but clothing manufacture and shoemaking also underwent mechanization. Especially in the Northeast, skilled workers and
farmers had formerly worked at home. Now they labored in factories in towns and cities such as Waltham, Lowell, and
Lawrence, Massachusetts.
The Northeast experienced much industrial growth in the early 1800s. Nonetheless, the United States remained primarily
agricultural until the Civil War ended in 1865. During the last third of the 1800s, the country experienced a technological boom.
As in Britain, a umber of causes contributed to the boom. These included a wealth of natural resources, among them oil, coal,
and iron; a burst of inventions, such as the electric light bulb, and the telephone; and a swelling urban population that
consumed new manufactured goods.
Closure Question #3: What was the most
significant effect of the Industrial Revolution?
Industrialization widened the wealth gap between industrialized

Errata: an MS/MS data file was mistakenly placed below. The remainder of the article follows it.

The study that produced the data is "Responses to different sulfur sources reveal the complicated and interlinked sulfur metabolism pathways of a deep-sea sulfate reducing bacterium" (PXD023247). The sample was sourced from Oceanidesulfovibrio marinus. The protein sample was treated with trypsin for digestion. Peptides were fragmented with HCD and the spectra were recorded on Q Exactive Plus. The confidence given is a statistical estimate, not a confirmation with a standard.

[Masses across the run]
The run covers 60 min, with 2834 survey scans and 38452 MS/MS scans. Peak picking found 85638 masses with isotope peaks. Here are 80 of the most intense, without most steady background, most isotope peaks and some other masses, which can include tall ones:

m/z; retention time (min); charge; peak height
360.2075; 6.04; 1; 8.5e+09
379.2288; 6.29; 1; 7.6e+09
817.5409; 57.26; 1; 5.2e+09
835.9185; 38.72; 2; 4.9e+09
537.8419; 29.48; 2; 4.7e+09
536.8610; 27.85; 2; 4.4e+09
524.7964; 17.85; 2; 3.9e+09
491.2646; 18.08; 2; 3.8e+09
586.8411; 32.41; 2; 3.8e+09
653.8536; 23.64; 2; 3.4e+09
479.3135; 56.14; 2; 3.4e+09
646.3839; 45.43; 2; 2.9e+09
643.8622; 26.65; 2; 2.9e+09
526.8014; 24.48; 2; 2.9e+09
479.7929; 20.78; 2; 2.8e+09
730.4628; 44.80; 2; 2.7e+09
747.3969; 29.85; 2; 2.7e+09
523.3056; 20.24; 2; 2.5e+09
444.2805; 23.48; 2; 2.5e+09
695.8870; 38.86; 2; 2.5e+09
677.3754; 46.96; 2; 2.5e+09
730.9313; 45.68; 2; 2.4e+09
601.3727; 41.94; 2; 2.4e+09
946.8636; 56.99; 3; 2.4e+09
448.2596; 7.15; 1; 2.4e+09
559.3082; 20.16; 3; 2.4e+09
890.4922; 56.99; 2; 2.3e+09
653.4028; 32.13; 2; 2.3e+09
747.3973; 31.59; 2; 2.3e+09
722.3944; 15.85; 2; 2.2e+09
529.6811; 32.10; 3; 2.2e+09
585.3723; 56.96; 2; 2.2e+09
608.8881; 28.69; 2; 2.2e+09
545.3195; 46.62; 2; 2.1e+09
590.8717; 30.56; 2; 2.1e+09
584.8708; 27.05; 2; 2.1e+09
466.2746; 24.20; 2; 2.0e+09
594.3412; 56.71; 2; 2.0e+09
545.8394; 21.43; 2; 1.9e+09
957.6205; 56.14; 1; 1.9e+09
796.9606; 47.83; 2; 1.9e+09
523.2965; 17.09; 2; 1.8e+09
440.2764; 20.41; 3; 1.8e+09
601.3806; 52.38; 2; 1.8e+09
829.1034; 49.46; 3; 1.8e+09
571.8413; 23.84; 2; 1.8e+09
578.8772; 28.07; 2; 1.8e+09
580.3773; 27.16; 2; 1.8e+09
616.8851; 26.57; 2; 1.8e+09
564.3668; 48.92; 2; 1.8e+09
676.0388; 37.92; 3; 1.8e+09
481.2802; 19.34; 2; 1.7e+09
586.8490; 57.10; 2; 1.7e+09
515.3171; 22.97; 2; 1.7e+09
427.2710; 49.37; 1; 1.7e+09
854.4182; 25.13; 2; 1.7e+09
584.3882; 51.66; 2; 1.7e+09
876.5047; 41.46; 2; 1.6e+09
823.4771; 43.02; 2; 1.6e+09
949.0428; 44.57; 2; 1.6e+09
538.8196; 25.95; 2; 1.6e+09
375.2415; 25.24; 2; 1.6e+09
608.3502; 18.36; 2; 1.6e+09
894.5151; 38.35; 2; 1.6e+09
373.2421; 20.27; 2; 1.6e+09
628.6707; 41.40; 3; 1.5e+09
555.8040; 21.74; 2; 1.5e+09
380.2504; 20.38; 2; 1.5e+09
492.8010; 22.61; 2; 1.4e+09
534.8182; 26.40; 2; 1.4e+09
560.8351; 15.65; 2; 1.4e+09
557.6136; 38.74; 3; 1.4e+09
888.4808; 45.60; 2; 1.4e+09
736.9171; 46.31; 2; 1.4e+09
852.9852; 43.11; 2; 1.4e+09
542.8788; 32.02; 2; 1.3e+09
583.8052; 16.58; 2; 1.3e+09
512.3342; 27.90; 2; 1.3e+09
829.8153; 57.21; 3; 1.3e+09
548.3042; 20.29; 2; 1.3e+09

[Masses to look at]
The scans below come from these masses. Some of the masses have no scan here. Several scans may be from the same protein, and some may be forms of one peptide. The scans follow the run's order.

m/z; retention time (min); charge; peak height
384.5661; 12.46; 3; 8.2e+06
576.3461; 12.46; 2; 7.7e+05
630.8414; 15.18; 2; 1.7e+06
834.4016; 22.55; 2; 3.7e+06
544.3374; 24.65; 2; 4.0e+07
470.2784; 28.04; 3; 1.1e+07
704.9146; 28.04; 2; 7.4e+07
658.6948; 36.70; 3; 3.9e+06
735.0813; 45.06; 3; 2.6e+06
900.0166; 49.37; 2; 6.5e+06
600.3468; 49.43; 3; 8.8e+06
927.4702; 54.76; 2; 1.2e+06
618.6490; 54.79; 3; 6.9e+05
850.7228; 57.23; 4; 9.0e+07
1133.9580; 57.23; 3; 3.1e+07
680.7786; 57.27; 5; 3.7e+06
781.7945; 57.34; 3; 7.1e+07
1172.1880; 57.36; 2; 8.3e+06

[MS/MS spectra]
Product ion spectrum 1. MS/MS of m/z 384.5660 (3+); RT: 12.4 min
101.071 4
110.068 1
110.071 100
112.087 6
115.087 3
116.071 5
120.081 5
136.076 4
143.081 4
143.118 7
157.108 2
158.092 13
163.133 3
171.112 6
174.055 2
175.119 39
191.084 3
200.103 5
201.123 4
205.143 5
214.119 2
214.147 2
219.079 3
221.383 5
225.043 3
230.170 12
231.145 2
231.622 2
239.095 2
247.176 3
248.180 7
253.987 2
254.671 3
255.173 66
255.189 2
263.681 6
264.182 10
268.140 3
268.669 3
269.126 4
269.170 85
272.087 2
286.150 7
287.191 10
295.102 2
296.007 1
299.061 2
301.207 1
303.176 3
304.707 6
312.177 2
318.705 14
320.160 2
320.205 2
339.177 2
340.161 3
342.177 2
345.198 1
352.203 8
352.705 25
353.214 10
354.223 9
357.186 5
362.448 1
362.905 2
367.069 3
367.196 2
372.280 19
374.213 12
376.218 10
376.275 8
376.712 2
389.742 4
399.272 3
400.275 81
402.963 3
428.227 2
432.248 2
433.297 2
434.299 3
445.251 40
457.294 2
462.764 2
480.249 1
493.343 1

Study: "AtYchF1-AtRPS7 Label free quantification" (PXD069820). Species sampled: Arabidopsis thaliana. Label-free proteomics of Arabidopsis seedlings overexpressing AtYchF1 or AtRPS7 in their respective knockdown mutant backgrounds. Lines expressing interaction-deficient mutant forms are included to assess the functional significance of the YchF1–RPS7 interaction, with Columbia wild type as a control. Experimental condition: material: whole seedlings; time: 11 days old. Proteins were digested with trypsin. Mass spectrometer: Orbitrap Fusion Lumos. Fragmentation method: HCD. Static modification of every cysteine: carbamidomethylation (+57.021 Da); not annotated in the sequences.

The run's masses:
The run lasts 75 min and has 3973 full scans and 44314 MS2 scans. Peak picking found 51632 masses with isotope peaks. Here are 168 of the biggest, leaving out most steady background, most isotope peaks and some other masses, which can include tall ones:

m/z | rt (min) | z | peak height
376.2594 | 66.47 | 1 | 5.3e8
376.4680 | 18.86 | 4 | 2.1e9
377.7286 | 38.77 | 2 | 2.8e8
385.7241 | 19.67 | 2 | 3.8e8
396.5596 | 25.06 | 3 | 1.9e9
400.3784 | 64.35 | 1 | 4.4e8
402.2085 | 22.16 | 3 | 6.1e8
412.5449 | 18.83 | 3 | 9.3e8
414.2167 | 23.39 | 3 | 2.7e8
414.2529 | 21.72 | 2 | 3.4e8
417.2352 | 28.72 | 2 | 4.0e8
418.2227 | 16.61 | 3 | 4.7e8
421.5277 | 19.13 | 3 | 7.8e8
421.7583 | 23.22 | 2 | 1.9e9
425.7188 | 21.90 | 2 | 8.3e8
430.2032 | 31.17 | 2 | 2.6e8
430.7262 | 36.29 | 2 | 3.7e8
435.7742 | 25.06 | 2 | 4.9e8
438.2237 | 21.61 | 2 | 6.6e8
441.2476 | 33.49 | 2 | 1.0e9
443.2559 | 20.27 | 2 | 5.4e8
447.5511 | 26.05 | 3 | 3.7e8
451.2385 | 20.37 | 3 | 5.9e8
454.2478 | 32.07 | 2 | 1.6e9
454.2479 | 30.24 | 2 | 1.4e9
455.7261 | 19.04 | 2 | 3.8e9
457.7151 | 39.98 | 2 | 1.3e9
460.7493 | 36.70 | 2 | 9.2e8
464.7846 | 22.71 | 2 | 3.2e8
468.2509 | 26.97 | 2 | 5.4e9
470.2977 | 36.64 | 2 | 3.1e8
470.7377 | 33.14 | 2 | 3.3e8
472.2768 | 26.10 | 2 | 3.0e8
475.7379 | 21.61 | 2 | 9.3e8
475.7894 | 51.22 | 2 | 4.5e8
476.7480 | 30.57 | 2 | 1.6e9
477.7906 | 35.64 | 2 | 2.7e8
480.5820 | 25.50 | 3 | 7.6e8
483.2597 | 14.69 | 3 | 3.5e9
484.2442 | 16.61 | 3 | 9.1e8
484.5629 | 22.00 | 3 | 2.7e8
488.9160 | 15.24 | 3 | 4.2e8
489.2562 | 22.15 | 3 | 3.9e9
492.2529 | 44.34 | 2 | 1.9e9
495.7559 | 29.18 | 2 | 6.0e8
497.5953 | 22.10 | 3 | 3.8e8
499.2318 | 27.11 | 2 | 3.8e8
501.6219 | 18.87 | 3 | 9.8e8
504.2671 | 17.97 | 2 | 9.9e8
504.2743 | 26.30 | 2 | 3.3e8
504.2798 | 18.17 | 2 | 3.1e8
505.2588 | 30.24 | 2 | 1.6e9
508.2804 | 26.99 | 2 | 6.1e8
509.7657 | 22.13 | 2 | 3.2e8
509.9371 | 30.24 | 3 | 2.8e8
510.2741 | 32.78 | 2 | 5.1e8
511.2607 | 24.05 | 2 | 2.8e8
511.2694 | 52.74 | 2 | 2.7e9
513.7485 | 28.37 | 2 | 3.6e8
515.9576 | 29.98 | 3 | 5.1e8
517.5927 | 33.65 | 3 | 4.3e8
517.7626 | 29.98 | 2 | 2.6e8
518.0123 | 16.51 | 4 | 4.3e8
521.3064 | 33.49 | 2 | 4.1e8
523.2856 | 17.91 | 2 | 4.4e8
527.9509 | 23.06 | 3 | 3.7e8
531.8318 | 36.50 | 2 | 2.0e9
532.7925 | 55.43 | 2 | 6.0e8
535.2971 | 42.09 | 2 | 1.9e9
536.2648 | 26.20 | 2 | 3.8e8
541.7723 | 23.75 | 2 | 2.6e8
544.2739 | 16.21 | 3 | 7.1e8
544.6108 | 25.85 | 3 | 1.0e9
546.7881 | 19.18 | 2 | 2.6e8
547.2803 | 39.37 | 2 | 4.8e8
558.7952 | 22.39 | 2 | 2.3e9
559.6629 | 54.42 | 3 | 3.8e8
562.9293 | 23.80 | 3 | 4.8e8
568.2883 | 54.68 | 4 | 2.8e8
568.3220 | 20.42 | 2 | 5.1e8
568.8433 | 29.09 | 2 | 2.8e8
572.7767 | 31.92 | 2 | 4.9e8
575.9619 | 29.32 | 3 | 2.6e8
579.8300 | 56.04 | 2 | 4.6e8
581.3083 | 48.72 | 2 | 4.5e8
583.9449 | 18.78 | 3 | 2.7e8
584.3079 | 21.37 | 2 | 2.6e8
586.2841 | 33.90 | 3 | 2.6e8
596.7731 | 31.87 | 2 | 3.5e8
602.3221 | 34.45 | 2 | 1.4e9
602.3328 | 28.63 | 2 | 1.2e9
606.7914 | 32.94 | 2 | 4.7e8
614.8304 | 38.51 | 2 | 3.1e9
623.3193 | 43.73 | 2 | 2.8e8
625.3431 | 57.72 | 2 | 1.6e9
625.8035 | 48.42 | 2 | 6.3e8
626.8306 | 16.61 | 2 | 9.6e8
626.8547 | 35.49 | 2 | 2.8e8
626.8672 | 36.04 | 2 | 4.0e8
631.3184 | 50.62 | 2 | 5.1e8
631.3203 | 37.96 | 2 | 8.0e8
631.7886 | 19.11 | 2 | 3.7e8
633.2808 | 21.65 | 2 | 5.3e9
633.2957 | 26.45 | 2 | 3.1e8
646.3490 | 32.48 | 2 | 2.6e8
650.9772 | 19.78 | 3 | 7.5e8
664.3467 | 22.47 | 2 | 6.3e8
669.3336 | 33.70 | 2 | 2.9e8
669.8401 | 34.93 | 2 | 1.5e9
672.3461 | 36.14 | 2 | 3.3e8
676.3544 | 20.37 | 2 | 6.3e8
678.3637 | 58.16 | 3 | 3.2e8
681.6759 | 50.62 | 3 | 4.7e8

and nonindustrialized countries, even while it strengthened their
economic ties. To keep factories running and workers fed,
industrialized countries required a steady supply of raw materials
from less-developed lands. In turn, industrialized countries viewed
poor countries as markets for their manufactured products.
Britain led in exploiting its overseas colonies for resources and
markets. Soon other European countries, the United States, Russia,
and Japan followed Britain’s lead, seizing colonies for their
economic resources. Imperialism, the policy of extending one
country’s rule over many other lands, gave even more power and
wealth to these already wealthy nations. Imperialism was born out
of the cycle of industrialization, the need for resources to supply
the factories of Europe, and the development of new markets
around the world.
Closure Assignment #7
Answer the following questions based on what
you have learned from Chapter 25, Section 3:
1. Read the quote from Lucy Larcom. Do you